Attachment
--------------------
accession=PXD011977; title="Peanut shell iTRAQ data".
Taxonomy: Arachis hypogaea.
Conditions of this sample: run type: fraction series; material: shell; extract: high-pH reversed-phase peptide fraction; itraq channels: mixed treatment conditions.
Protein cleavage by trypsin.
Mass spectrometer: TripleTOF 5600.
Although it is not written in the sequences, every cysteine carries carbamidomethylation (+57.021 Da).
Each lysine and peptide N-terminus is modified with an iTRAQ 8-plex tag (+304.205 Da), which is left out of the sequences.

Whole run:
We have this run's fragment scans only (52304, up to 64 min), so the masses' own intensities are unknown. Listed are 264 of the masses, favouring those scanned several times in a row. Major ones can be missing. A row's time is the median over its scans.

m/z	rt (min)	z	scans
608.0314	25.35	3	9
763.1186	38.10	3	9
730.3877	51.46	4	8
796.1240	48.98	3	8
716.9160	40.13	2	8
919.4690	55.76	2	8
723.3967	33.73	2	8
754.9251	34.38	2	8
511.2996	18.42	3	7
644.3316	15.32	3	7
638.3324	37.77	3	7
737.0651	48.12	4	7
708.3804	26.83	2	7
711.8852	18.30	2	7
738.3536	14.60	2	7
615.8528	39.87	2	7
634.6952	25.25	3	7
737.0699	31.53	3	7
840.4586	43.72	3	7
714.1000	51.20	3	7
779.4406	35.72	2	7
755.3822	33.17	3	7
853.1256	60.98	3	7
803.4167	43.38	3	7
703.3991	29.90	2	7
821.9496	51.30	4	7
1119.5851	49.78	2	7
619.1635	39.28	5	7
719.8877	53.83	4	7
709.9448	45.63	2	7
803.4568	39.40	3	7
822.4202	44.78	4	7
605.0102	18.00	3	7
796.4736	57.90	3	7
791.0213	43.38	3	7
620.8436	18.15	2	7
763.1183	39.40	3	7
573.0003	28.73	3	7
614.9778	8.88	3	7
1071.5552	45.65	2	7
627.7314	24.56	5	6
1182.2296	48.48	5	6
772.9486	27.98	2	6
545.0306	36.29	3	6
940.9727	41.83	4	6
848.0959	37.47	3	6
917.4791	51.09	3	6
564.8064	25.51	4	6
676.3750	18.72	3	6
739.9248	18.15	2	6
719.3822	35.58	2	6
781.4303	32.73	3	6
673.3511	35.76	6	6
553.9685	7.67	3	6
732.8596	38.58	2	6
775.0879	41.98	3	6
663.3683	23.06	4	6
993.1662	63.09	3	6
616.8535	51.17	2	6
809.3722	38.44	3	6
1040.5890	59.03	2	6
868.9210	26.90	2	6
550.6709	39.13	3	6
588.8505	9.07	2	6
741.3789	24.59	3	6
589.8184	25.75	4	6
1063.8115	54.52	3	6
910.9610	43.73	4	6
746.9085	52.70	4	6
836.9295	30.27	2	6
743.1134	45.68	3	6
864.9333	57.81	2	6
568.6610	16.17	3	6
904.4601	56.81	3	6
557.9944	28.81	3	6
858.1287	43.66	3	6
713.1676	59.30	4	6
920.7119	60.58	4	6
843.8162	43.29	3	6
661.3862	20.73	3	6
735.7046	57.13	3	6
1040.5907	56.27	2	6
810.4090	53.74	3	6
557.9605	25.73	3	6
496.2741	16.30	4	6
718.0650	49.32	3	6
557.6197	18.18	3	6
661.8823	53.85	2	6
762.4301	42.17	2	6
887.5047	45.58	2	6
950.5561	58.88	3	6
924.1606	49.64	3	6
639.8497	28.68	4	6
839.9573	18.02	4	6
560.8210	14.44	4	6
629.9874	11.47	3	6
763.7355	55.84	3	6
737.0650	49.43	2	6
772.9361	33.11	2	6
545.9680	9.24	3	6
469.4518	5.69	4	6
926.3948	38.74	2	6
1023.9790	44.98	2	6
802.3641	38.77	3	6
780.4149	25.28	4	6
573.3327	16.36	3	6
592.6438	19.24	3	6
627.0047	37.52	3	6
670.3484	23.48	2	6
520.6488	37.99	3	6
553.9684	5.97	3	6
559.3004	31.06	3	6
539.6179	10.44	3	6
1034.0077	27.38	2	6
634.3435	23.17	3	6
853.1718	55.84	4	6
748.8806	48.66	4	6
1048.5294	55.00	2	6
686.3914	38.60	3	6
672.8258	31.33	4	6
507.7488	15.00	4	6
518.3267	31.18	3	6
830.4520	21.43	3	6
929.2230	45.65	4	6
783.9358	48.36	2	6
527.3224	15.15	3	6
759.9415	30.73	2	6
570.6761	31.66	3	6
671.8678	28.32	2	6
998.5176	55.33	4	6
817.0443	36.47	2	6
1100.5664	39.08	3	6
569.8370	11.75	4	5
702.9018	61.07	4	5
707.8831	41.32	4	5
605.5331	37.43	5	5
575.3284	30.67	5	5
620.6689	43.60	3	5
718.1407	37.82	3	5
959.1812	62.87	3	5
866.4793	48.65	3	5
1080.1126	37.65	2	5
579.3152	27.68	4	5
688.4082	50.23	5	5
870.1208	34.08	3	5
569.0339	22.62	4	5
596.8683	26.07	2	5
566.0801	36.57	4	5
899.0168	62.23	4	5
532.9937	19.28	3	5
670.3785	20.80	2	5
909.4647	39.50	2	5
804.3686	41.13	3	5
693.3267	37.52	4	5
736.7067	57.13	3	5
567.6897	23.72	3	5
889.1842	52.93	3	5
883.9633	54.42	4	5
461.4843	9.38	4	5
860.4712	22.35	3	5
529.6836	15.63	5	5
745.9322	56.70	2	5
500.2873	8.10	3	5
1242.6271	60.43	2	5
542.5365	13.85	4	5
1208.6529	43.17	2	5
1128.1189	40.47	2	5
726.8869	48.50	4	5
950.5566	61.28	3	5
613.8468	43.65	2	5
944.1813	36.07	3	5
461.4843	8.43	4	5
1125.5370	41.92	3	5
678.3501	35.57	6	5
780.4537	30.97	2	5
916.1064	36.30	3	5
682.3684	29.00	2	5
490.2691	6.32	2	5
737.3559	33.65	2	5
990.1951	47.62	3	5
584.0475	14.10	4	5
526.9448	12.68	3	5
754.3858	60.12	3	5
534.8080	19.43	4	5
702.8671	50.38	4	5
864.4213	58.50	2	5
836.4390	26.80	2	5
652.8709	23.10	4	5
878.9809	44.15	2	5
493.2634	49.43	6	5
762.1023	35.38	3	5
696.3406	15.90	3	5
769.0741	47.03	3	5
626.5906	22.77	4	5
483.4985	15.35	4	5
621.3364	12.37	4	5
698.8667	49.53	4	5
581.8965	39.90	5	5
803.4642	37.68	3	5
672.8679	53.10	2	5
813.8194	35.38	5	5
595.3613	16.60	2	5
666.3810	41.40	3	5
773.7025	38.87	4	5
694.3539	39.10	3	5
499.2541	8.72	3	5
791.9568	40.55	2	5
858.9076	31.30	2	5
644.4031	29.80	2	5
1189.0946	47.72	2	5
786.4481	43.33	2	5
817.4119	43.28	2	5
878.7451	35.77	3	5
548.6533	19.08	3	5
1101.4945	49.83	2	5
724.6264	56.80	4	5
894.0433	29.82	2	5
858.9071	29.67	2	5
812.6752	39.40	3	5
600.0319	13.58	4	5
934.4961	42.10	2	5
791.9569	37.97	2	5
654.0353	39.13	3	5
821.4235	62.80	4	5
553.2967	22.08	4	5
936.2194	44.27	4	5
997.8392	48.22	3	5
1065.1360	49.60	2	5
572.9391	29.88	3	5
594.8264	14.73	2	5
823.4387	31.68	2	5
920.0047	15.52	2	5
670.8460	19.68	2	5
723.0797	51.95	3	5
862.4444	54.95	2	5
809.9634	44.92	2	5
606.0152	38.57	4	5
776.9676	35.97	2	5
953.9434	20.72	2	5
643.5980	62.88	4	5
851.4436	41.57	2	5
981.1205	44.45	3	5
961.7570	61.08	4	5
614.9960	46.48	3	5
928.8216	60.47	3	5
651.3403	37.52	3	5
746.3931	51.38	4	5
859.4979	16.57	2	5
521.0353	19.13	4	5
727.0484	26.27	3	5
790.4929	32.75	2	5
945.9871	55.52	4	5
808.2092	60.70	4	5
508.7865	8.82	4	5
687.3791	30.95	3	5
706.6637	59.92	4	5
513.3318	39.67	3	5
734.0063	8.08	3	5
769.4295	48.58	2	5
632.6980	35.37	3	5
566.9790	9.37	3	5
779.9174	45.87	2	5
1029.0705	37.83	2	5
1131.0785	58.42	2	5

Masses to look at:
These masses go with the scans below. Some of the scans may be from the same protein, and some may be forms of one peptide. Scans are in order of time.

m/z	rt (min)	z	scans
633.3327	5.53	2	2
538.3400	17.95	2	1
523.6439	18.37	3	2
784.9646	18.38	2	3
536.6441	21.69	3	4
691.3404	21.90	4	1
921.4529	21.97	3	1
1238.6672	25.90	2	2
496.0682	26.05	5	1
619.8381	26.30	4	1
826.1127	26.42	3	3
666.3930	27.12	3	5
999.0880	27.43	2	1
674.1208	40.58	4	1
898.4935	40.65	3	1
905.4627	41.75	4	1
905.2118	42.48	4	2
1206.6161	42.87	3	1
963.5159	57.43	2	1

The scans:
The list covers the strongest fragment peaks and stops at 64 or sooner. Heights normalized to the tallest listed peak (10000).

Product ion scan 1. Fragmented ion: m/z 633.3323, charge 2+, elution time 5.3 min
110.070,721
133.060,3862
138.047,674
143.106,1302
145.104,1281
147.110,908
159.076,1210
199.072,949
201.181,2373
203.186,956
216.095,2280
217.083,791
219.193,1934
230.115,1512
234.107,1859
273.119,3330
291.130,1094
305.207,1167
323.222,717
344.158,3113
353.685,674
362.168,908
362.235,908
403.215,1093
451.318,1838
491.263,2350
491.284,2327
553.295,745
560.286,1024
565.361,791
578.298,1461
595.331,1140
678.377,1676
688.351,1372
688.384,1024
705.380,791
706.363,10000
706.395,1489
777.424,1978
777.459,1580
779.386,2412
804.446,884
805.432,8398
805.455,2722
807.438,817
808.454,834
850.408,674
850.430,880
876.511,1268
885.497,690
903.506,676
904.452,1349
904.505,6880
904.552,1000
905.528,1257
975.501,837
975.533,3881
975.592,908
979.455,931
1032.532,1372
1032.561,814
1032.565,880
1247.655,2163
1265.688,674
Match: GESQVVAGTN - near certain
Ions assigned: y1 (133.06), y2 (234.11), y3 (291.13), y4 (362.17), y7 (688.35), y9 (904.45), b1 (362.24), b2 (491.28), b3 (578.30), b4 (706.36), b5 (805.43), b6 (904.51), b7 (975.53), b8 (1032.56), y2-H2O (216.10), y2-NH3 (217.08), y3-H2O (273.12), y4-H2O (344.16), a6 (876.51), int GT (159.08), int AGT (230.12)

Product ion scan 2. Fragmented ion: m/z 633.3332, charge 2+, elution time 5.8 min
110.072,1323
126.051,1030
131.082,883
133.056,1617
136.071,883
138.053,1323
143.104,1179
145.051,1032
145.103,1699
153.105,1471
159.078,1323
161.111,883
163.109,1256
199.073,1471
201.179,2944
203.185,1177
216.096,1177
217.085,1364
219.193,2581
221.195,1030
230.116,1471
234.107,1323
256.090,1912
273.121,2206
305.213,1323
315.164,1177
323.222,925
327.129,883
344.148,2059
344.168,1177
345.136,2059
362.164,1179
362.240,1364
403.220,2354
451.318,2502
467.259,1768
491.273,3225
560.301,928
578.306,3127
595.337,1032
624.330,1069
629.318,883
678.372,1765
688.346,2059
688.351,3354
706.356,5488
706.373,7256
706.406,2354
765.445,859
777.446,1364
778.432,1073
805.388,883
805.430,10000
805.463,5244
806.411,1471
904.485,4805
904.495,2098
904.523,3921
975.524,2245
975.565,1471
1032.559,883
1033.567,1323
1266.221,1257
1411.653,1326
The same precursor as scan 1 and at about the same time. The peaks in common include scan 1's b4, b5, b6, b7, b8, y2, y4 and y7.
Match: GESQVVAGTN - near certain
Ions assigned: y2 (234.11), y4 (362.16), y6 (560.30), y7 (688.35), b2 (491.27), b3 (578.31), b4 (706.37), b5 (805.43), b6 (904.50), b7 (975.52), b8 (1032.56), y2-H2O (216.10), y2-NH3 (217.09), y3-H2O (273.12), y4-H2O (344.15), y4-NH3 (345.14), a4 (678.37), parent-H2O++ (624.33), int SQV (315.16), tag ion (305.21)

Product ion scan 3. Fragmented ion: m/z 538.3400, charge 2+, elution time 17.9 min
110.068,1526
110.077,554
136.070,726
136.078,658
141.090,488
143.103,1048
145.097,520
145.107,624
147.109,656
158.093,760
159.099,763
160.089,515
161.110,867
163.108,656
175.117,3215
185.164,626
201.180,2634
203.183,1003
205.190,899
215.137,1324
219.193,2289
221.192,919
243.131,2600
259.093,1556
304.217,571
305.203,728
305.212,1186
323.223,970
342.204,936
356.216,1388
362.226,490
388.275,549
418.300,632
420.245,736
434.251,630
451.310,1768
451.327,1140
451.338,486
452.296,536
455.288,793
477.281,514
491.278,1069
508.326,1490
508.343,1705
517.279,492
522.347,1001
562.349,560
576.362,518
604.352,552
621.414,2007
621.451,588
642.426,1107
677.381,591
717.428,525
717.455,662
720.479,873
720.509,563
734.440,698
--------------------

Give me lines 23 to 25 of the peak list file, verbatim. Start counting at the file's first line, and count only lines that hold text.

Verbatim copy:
708.3804	26.83	2	7
711.8852	18.30	2	7
738.3536	14.60	2	7